KHARTOUM - Fighting over a gold mine in Sudan's Darfur region has forced 100,000 people to flee and brought the closure of all public offices and schools in one town to accommodate the displaced, the United Nations said on Thursday.
Conflict has raged in the vast arid region of Darfur for almost a decade since mainly non-Arab tribes took up arms against the Arab government in Khartoum in 2003, accusing it of political and economic neglect.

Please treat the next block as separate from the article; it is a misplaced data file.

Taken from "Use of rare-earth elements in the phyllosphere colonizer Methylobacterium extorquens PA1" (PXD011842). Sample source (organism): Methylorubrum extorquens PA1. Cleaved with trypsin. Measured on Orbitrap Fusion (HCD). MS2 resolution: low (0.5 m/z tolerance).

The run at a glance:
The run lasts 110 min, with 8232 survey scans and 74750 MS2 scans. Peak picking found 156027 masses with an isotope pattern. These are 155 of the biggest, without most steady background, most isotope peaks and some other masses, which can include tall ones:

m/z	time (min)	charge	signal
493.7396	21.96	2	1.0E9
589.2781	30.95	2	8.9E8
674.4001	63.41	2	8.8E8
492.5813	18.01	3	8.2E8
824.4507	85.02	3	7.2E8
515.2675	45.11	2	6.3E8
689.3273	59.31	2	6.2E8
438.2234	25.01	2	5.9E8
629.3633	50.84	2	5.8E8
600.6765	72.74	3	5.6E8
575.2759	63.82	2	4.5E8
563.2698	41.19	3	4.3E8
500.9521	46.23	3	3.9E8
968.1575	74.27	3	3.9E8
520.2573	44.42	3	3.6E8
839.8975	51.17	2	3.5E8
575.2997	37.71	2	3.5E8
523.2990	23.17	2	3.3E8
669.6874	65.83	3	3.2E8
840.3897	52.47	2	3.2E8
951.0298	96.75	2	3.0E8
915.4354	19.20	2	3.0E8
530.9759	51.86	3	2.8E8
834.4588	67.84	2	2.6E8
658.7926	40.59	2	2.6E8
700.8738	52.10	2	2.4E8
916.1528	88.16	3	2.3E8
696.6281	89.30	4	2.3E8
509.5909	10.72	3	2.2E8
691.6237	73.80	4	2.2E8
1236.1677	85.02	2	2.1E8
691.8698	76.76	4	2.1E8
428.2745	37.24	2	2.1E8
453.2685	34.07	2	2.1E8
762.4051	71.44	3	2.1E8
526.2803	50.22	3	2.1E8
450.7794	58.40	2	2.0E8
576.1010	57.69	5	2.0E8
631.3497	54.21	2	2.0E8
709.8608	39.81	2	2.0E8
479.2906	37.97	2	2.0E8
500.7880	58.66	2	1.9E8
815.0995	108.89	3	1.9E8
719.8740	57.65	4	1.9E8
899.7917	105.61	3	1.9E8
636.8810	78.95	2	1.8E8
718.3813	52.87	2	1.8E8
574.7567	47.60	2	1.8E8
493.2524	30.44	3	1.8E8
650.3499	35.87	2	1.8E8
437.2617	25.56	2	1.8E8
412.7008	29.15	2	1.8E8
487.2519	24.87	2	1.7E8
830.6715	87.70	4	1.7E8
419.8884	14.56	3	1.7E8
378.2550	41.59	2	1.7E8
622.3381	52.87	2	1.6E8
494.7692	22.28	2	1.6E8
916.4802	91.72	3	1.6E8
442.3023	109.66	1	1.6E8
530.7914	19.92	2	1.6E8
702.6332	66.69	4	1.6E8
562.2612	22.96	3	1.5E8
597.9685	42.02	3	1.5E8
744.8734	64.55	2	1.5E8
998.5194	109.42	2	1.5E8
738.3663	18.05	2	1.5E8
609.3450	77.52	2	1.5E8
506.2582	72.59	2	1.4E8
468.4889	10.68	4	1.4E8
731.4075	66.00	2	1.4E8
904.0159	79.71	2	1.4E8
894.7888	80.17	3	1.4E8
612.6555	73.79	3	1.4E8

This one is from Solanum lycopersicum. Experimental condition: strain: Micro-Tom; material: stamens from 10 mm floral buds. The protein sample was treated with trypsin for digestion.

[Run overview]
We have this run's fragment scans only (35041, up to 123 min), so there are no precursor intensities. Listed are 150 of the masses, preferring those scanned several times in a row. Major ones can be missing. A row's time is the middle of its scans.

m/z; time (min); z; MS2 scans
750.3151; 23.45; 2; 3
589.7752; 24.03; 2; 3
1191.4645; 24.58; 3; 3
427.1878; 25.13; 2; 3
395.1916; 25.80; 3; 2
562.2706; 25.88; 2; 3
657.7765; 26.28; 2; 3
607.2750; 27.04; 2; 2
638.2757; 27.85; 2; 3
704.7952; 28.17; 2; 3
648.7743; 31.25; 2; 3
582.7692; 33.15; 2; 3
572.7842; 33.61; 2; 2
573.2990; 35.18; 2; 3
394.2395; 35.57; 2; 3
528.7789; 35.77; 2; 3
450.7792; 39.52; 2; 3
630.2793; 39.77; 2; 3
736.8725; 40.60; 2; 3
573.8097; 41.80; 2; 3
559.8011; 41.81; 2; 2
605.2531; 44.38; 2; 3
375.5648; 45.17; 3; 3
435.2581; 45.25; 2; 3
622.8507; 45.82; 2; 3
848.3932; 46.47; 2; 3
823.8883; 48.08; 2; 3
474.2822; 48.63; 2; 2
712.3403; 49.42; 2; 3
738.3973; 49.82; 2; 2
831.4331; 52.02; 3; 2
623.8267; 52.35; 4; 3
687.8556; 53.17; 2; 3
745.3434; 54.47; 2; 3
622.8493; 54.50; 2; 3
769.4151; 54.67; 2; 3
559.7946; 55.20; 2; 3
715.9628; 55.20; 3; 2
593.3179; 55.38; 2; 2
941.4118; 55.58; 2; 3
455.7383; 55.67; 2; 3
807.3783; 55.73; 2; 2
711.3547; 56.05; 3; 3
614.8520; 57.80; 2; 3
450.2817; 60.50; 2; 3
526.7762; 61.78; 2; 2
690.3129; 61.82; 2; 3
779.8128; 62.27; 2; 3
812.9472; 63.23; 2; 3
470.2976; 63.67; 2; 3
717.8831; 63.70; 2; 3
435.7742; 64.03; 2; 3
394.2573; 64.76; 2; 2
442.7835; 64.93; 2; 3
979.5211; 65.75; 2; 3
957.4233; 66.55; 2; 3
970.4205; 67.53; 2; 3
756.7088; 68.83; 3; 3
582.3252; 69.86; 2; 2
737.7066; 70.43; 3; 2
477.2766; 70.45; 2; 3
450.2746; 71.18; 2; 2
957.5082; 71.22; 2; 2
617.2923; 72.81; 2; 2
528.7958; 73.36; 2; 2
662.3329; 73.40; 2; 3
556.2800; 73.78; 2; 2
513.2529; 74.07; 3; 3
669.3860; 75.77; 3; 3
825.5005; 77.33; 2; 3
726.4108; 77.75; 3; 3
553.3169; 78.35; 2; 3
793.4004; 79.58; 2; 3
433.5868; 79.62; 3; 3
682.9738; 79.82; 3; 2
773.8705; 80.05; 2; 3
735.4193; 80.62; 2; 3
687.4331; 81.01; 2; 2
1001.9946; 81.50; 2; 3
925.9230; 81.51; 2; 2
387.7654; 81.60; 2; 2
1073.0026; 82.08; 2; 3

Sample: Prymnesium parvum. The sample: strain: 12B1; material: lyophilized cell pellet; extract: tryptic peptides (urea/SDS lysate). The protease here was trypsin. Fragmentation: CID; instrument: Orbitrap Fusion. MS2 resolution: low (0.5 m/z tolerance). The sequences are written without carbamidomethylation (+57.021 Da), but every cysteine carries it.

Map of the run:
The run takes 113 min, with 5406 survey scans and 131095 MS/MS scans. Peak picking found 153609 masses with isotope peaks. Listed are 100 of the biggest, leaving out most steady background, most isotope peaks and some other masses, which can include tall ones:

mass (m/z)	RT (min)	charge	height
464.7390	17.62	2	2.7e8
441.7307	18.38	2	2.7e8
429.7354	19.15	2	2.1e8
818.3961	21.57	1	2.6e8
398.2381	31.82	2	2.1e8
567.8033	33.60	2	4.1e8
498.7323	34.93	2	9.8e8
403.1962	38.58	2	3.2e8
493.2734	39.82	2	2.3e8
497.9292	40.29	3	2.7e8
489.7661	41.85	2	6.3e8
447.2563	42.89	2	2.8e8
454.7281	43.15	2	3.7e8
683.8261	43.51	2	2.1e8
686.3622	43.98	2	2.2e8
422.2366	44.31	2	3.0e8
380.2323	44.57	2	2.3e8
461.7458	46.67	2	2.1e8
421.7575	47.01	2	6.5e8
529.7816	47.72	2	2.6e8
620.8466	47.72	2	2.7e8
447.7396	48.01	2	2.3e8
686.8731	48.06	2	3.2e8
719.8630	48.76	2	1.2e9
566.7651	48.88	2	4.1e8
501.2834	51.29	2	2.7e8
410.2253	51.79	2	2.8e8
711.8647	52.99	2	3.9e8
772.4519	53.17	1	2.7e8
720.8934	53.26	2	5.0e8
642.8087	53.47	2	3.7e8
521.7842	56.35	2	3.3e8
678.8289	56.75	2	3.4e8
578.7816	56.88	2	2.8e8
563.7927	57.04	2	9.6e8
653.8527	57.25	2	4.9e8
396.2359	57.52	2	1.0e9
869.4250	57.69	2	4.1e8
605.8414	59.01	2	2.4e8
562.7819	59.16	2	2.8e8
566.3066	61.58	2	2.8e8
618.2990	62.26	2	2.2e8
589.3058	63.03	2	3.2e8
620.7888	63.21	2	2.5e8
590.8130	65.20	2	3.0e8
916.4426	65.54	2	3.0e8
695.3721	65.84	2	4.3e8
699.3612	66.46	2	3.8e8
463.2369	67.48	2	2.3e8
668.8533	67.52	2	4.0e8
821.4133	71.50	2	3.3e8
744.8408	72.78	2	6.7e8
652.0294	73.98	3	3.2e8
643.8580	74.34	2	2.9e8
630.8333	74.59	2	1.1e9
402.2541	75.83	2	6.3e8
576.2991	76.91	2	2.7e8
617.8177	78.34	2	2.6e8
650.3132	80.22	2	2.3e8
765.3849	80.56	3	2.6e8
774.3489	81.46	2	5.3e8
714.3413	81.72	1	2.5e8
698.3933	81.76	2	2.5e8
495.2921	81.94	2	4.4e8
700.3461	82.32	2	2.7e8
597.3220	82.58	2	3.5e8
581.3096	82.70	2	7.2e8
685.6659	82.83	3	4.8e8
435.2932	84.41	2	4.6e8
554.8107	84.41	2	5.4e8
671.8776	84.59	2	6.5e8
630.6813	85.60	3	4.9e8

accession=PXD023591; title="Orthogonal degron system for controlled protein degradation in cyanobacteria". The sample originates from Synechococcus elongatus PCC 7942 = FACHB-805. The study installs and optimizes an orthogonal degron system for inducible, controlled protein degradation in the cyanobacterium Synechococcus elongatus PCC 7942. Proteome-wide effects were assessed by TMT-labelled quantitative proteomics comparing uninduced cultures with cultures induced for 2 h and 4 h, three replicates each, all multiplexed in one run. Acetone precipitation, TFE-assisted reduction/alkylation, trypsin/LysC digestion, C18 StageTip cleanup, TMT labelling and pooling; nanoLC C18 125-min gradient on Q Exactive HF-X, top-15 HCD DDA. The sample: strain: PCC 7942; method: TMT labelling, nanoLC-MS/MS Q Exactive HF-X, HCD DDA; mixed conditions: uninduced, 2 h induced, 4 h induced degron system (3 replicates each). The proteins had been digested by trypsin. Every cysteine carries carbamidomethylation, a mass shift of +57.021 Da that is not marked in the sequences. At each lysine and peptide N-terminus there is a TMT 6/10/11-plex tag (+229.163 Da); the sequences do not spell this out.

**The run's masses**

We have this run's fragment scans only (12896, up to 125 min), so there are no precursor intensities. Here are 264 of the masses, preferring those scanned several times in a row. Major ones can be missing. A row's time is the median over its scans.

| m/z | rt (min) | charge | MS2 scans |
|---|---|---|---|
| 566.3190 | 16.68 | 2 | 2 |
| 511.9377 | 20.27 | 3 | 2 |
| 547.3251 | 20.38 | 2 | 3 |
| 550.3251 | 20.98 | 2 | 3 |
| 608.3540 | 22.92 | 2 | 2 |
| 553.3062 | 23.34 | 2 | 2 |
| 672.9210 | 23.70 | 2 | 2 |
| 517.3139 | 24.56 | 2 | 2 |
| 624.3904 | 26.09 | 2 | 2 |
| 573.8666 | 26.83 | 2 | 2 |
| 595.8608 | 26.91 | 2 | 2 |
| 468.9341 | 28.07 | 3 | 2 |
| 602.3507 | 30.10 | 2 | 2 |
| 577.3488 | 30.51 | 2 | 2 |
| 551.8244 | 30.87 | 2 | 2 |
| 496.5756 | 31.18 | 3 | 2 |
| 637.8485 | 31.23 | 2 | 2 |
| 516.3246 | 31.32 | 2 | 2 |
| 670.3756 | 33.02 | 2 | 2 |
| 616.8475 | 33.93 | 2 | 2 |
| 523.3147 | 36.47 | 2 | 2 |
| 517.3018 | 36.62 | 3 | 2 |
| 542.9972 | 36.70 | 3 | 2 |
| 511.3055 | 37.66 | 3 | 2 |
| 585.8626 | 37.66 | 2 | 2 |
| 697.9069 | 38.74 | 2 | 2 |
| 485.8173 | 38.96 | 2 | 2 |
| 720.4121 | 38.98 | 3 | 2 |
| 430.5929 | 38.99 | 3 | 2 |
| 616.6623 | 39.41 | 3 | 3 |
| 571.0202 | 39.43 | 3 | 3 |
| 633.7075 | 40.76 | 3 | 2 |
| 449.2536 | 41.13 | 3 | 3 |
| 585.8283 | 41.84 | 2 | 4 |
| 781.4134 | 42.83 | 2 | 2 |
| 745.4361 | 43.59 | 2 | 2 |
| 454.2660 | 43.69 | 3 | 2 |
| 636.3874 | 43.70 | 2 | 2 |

Violence has ebbed since a peak in 2003/2004 but has picked up again in the past few months.
This month heavy fighting broke out between two Arab tribes over gold in the Jebel Amer area in North Darfur, displacing or severely affecting 100,000 people, the United Nations said. It had previously reported 70,000 displaced people.
"Many of these people are living in the open in appalling conditions," the United Nations Office for the Coordination of Humanitarian Affairs (OCHA) said in a report.
Some 65,000 people had fled to the town of El Sireaf, the United Nations said, adding that all public offices and schools had been closed in the area to shelter displaced people.